Fifty years after the 1968 Black Student Walkout at Brown, more than 600 alumni will convene on campus to reflect on that milestone moment and engage in dialogue on Brown’s progress toward diversity and inclusion in the decades since.

PROVIDENCE, R.I. [Brown University] — In 1968, a year of upheaval in the Civil Rights Movement, 65 black students enrolled at Brown University marched down College Hill to Congdon Street Baptist Church. There they camped for three days, pressing the University to significantly increase the number of black students in each entering class.

This weekend at Brown, 50 years after the 1968 Black Student Walkout, more than 600 alumni of color and family members will converge on campus to commemorate and reflect upon the landmark moment, reconnect and build community, and engage in an important dialogue on the progress made on diversity and inclusion at Brown.

Brown’s Black Alumni Reunion begins today, Friday, Sept. 21, and will run through Sunday, Sept. 23. It is the fourth — and largest — reunion of black alumni in Brown history.

“This special Black Alumni Reunion is not only a time to honor defining moments in Brown’s history,” University President Christina Paxson wrote in a Brown Alumni Magazine preview of the event. “It is also a time to look ahead at how all of us in the Brown family can continue breaking ground on the unfinished business of securing racial equality and social justice — in our communities, nations and the world.”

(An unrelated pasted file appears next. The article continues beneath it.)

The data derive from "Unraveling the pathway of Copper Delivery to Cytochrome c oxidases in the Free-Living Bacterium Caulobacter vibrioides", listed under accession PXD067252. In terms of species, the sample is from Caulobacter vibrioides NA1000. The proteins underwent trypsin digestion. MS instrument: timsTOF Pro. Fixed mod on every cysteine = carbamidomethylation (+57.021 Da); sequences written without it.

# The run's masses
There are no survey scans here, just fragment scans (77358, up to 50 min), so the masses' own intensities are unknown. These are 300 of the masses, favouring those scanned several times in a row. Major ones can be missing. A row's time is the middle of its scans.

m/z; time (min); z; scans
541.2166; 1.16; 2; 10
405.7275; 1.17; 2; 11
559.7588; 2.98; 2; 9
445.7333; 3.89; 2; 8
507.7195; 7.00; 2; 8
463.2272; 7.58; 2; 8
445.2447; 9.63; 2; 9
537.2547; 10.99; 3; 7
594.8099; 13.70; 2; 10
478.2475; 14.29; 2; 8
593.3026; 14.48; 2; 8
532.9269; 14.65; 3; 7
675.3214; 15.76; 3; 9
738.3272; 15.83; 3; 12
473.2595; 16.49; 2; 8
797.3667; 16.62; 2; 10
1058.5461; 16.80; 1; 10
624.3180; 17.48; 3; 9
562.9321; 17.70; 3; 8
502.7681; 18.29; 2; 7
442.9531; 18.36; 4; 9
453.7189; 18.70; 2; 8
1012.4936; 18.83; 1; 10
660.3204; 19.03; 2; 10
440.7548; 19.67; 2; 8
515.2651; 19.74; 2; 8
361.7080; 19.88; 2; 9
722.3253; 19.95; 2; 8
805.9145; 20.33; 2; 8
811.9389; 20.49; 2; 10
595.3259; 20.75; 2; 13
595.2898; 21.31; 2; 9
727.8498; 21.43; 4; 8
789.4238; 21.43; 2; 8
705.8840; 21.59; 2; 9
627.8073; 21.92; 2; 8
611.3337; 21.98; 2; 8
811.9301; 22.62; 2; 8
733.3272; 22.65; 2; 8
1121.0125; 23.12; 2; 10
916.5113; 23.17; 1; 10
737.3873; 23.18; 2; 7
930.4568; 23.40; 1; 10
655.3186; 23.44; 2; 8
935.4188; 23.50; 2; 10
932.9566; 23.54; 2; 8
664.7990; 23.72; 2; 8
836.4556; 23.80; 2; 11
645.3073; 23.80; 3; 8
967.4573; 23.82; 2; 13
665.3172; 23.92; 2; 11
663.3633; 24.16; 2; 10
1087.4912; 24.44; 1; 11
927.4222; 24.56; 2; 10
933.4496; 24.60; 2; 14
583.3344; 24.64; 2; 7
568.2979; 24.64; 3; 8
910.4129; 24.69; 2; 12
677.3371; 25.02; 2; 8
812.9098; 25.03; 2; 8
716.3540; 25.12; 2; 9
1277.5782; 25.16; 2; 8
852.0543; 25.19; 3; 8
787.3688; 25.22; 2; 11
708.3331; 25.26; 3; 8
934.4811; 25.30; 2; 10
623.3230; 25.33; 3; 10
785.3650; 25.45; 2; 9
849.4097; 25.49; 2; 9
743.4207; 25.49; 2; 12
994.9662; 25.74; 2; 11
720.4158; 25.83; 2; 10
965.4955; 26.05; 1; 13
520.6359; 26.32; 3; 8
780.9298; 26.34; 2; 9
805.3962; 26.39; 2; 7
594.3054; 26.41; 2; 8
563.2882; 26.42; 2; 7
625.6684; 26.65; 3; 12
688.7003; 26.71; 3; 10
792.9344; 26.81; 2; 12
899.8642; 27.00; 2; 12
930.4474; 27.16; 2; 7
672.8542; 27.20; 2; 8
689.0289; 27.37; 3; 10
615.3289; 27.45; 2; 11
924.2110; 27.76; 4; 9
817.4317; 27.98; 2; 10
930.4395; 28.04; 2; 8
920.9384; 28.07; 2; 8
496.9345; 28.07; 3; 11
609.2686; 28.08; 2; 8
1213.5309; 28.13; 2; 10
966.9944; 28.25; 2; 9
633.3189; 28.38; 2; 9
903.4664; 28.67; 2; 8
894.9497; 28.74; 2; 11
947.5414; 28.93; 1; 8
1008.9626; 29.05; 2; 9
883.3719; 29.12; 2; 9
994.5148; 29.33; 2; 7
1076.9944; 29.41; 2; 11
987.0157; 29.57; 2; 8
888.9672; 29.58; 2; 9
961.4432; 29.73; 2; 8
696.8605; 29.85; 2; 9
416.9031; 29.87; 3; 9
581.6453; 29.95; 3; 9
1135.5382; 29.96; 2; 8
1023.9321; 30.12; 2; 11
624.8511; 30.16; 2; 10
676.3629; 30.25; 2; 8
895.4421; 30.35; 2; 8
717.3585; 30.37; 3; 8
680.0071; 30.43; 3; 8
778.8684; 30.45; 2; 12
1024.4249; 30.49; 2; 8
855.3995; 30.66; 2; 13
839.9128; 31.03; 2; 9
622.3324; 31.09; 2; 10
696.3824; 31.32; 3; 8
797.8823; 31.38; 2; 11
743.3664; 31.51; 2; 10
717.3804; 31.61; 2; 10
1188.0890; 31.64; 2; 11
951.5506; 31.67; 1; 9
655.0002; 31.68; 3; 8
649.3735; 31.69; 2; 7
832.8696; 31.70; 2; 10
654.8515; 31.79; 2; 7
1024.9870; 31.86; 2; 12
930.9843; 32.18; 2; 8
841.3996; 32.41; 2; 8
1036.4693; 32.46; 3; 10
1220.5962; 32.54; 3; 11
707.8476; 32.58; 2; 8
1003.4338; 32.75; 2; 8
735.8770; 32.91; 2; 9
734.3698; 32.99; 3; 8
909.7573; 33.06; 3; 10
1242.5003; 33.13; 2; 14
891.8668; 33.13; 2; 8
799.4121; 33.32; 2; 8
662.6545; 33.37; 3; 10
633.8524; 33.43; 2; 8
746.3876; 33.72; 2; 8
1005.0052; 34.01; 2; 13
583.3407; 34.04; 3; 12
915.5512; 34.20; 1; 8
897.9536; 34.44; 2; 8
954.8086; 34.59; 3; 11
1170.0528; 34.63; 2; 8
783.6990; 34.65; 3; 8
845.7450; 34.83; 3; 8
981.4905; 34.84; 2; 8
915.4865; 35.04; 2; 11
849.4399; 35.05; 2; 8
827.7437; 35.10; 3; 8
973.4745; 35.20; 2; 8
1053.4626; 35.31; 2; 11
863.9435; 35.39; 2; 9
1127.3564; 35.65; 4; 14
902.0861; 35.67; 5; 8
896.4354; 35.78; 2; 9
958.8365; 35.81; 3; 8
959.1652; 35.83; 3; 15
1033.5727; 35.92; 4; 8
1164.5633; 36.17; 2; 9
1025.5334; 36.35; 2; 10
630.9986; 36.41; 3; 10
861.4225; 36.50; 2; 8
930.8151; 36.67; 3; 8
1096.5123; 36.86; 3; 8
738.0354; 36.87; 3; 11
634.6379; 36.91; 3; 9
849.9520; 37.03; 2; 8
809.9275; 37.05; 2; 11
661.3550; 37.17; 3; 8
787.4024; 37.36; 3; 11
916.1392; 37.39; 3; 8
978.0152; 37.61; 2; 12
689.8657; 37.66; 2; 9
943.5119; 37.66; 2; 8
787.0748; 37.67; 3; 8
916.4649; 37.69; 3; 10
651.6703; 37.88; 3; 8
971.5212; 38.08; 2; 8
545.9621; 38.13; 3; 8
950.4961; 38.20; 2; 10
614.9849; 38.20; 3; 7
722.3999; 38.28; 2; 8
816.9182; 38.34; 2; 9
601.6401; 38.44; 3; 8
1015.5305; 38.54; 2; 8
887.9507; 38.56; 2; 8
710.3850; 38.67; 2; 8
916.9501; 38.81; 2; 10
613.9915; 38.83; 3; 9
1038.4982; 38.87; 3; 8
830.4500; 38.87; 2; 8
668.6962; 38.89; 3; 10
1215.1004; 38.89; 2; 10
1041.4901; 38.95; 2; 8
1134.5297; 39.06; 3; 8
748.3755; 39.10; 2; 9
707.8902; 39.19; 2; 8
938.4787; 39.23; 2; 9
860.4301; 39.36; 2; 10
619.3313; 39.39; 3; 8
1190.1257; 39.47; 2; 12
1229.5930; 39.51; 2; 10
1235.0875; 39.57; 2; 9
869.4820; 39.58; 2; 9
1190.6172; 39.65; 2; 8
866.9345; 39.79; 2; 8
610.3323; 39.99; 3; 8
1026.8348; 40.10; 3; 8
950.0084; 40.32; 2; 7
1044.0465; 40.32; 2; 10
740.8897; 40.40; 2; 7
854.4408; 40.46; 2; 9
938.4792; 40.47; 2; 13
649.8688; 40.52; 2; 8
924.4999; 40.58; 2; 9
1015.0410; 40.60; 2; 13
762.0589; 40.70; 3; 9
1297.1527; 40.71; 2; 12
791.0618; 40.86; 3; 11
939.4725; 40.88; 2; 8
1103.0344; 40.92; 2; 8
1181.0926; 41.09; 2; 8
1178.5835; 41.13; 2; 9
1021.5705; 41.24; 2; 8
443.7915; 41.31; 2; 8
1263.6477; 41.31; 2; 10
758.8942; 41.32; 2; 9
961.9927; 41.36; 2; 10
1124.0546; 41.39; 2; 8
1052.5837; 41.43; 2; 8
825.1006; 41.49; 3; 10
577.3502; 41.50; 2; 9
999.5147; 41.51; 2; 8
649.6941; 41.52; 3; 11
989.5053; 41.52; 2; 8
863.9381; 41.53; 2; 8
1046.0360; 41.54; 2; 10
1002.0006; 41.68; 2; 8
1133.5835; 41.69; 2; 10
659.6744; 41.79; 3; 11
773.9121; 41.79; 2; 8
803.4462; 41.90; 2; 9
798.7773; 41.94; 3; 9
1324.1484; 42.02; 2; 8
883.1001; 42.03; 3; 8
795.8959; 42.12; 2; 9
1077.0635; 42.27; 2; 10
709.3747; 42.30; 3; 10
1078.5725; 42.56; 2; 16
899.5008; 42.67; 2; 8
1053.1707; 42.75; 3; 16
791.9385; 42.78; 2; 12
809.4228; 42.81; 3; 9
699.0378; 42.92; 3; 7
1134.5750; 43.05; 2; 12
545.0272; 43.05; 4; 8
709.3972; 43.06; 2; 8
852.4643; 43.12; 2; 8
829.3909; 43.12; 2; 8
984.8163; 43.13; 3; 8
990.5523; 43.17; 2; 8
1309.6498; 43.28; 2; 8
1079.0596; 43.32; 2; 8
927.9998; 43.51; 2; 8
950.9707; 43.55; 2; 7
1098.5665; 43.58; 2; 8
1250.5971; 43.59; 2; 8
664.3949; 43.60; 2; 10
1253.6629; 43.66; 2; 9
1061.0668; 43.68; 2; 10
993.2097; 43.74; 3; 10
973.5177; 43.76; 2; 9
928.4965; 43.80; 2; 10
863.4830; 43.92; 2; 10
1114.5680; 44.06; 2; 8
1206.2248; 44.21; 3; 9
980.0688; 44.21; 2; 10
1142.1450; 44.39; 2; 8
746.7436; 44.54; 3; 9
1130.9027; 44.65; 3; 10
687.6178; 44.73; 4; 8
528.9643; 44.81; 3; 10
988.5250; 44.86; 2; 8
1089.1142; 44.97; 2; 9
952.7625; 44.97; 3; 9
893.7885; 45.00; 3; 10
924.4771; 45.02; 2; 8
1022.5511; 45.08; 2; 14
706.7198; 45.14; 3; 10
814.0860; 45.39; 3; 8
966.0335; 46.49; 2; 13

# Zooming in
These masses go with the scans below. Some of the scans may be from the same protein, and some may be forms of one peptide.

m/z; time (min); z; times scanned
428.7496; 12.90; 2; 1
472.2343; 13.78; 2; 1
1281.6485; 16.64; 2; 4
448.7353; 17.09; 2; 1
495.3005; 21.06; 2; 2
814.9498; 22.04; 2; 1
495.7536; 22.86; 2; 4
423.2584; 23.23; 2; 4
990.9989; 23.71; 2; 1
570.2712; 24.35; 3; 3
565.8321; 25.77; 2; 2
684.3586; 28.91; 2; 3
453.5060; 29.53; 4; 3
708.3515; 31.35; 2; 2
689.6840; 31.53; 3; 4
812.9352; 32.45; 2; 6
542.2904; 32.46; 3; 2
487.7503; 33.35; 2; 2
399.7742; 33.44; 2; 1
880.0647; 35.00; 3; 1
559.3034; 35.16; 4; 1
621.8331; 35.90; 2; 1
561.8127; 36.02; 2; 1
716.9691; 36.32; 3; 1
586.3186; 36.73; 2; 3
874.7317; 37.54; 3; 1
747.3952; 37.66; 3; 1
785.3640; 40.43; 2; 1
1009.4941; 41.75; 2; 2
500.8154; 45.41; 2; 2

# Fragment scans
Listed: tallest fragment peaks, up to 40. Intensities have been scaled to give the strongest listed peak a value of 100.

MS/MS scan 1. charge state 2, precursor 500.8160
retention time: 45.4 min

Convened by the Inman Page Black Alumni Council (IPC) with support from the Brown Alumni Association and from the University, the reunion will feature speakers and moderated conversations examining the 1968 Walkout, a historic Brown event that received national attention and catalyzed a move toward a deeper commitment on the part of the University to diversity as a cornerstone of academic excellence.

Workshops and seminars throughout the weekend will address equity and inclusion at Brown today, as well as broader societal challenges that impact people of color.

After an address by President Paxson on Saturday evening, Brown President Emerita Ruth J. Simmons will deliver the weekend’s keynote speech. The IPC will also present Simmons with the inaugural Black Legacy Award for her leadership, activism and commitment to social and educational justice. The Saturday evening event will be live-streamed via the Brown website beginning at approximately 8:00 p.m.

Among other highlights is a conversation with 10 participants from the 1968 Walkout; a moderated discussion on Brown’s progress toward the goals of its Diversity and Inclusion Action Plan; and events exploring timely topics ranging from health disparities and educational inequity to economic prosperity, political influence and diversity and inclusion in the sciences.